I am looking at the some of the Taproot functional tests such as feature_taproot.py to review the open Taproot PR.

I would like to use pdb to debug these tests. Can you provide some guidance on how to do this?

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The Bitcoin Core test documentation provides some guidance on attaching a debugger. The functional tests are in Python so you are correctly choosing pdb (rather than gdb, lldb etc) for the job.

A python debugger can be attached to tests at any point. Just add the line:

import pdb; pdb.set_trace()

anywhere in the test. You will then be able to inspect variables, as well as call methods that interact with the bitcoind nodes-under-test.

If you're unsure where is a good point to attach the debugger one good place is after the random_checksig_style(pubkey) helper is defined in feature_taproot.py. This creates a random CHECKSIG Tapscript that requires only a valid signature on the witness stack.

There is a good video tutorial here from Simeon Franklin on pdb here. There are a large number of pdb commands but the key ones you are most likely to use are:


As Franklin states:

l shows you where you are in your code. n steps to the next line of execution. c leaves debugger control and executes your code normally. s steps into the next line of execution including into function calls if they exist. r steps to the end of the currently executing function and b sets breakpoints. It is important to realize when you are debugging that from the pdb console you can type in any valid Python, changing variables or execution flow of your program and inspecting their values.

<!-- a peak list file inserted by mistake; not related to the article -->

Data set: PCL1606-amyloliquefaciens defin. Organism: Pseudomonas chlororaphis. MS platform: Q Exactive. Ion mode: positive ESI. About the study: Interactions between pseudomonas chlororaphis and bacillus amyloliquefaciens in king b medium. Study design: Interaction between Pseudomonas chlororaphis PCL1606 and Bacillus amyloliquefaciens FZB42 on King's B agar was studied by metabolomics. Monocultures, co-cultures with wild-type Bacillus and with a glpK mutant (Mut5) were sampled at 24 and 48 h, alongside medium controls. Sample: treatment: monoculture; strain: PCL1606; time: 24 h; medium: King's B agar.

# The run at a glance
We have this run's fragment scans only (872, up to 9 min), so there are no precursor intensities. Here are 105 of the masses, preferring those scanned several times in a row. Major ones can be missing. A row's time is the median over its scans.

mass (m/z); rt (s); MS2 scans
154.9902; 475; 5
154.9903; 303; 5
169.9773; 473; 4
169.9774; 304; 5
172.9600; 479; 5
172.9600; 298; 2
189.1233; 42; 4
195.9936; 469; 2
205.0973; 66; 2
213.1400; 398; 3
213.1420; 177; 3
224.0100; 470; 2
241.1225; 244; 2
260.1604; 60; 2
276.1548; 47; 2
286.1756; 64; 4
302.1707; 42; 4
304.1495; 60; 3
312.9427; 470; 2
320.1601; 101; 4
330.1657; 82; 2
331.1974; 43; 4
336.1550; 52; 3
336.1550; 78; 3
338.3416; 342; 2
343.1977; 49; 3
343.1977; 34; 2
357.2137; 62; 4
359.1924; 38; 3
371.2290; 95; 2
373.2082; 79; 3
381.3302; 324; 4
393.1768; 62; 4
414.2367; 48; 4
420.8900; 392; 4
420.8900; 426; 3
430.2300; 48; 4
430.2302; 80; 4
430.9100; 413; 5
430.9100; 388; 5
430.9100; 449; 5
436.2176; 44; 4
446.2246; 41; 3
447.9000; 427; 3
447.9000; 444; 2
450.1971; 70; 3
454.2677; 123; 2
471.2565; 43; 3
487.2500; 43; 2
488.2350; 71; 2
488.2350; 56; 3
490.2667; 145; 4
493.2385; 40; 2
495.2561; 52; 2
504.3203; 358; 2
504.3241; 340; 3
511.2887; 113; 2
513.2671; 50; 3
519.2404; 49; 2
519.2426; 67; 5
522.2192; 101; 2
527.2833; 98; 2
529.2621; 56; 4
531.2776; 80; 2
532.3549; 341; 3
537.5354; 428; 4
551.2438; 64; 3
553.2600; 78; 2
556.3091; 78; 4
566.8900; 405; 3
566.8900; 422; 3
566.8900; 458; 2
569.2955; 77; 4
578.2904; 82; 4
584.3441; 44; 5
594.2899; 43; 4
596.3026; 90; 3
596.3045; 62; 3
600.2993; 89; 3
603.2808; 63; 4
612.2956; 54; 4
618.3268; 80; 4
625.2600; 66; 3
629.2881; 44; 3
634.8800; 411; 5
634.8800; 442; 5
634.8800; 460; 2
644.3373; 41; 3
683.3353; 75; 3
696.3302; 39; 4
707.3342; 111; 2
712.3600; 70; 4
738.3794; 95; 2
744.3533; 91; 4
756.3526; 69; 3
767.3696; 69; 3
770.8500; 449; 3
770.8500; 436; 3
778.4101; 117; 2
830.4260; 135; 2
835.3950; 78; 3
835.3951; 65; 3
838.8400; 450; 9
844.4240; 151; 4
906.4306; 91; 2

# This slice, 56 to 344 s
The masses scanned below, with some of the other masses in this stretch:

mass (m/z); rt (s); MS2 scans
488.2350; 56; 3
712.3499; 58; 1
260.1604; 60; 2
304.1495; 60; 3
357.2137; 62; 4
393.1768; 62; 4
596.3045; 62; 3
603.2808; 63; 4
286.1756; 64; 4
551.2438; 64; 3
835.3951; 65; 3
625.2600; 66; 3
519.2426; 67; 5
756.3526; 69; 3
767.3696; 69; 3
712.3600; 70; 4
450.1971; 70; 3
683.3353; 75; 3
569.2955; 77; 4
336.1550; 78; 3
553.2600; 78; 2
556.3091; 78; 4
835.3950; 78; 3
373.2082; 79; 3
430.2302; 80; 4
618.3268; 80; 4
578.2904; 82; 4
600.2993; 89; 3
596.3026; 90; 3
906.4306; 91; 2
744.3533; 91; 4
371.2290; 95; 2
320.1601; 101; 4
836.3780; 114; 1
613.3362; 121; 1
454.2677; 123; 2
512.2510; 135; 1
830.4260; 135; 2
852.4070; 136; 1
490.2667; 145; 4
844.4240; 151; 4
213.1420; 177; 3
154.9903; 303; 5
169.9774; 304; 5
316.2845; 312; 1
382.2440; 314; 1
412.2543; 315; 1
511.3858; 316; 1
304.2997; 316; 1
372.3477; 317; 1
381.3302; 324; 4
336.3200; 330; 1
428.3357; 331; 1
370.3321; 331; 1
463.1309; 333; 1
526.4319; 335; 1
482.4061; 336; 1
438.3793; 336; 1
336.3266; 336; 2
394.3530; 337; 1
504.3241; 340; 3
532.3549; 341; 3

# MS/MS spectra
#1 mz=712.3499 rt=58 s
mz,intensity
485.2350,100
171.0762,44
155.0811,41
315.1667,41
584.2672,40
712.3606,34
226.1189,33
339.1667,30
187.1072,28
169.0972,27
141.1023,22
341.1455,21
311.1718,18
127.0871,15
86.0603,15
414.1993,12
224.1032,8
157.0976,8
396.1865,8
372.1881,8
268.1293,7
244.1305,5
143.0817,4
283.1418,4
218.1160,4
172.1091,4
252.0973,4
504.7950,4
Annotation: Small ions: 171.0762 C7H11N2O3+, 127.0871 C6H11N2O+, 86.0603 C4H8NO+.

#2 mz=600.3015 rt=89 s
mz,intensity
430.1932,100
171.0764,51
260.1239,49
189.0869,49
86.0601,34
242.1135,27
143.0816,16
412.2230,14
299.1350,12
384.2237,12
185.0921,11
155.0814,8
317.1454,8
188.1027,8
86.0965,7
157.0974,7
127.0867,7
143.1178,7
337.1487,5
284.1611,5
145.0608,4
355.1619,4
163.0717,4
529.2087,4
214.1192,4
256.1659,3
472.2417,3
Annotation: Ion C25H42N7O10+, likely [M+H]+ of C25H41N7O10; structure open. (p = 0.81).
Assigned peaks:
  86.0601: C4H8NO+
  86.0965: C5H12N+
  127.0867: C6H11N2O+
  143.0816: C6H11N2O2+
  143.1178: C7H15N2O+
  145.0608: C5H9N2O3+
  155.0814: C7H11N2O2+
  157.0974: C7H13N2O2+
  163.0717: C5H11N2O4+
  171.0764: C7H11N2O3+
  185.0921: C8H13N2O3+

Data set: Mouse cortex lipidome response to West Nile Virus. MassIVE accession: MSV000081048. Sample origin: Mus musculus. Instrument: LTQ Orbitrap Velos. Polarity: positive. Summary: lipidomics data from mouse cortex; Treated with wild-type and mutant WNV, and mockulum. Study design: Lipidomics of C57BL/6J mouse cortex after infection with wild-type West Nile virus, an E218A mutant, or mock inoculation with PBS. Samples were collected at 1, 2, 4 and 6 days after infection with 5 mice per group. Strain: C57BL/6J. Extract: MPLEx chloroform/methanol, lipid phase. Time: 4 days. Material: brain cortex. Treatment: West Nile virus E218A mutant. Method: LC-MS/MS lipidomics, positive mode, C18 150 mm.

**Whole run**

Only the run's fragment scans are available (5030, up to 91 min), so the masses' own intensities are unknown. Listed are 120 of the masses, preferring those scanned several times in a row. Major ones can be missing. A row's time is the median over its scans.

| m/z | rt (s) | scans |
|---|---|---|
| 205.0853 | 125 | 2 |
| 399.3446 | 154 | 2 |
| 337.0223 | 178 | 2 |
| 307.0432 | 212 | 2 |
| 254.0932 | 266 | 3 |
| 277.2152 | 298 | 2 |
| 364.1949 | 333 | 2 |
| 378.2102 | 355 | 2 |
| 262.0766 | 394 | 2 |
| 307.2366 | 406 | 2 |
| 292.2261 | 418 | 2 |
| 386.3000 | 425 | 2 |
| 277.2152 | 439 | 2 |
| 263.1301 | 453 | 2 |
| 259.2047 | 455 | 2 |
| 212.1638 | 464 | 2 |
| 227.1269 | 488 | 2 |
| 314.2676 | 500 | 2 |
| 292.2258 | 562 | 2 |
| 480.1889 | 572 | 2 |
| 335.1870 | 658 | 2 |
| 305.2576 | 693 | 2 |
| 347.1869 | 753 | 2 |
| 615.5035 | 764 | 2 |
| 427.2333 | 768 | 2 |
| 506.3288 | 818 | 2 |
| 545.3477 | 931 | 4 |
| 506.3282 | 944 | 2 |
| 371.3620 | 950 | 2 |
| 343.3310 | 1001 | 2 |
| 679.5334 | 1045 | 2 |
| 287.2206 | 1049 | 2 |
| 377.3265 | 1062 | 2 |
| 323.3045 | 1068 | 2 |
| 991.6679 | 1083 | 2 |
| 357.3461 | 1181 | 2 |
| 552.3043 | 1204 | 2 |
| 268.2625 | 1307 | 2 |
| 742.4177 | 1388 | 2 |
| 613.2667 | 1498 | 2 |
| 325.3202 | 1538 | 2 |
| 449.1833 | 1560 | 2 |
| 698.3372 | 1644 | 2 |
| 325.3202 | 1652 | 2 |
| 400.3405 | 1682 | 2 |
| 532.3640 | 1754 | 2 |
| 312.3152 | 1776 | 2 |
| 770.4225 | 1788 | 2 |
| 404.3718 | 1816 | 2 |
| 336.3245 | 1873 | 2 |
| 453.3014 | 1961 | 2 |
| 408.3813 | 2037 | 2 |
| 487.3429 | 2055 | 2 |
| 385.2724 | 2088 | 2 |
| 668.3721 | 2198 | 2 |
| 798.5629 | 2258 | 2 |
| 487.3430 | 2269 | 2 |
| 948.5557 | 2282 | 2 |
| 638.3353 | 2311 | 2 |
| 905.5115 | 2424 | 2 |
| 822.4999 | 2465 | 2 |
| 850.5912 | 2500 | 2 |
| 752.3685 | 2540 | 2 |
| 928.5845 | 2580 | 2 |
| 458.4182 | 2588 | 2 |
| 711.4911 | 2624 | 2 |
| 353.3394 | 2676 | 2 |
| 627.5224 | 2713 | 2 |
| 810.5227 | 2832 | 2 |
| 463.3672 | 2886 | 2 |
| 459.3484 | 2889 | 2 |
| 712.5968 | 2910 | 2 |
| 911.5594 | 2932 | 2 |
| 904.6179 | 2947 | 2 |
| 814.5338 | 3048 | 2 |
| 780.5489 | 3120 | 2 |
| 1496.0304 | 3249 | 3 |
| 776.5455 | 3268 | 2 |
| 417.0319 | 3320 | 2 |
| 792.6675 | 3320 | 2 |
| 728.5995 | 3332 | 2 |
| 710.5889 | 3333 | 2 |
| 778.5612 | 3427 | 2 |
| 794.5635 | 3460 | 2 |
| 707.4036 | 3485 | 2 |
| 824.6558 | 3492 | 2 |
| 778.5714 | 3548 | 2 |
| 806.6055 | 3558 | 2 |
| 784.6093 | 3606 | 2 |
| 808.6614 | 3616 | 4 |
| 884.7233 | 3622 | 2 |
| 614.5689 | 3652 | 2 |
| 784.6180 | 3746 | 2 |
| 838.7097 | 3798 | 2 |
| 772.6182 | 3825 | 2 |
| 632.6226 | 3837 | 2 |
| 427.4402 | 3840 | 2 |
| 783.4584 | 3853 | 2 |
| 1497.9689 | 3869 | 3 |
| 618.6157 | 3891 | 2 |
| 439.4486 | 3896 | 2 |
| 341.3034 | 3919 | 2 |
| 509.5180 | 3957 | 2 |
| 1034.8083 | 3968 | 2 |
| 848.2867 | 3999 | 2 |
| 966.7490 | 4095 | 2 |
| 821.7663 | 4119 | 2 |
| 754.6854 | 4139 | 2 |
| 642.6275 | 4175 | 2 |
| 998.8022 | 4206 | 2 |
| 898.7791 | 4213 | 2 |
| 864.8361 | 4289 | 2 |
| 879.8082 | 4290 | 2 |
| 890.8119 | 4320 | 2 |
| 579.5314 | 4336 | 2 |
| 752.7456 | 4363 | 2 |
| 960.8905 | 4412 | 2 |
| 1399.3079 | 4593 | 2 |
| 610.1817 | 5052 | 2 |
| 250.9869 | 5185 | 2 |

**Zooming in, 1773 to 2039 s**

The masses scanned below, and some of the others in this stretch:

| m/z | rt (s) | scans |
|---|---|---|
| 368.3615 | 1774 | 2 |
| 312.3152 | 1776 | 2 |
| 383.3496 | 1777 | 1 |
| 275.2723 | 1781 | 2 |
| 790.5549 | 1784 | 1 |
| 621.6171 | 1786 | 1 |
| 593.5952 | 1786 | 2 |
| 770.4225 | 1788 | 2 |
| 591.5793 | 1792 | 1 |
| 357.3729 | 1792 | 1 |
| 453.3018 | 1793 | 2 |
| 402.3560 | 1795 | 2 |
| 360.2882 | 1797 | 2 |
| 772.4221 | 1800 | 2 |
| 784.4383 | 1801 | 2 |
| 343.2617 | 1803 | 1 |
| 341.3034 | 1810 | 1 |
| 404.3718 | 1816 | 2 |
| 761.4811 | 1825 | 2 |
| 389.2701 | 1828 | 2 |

(Also p expression for printing an expression value or pp expression for pretty printing an expression value. And whatis expression for printing the type of that expression).

More detailed guidance on using pdb is on python.org but the above should be a good introduction.

Remember that you are making edits to Pieter Wuille's taproot branch locally and will not ever push them to GitHub so you can make whatever changes you want. If you want to revert back to Pieter Wuille's code before you started making edits (and discard all of your edits) you can run

git reset --hard HEAD

and then you should be back to the state before you started experimenting.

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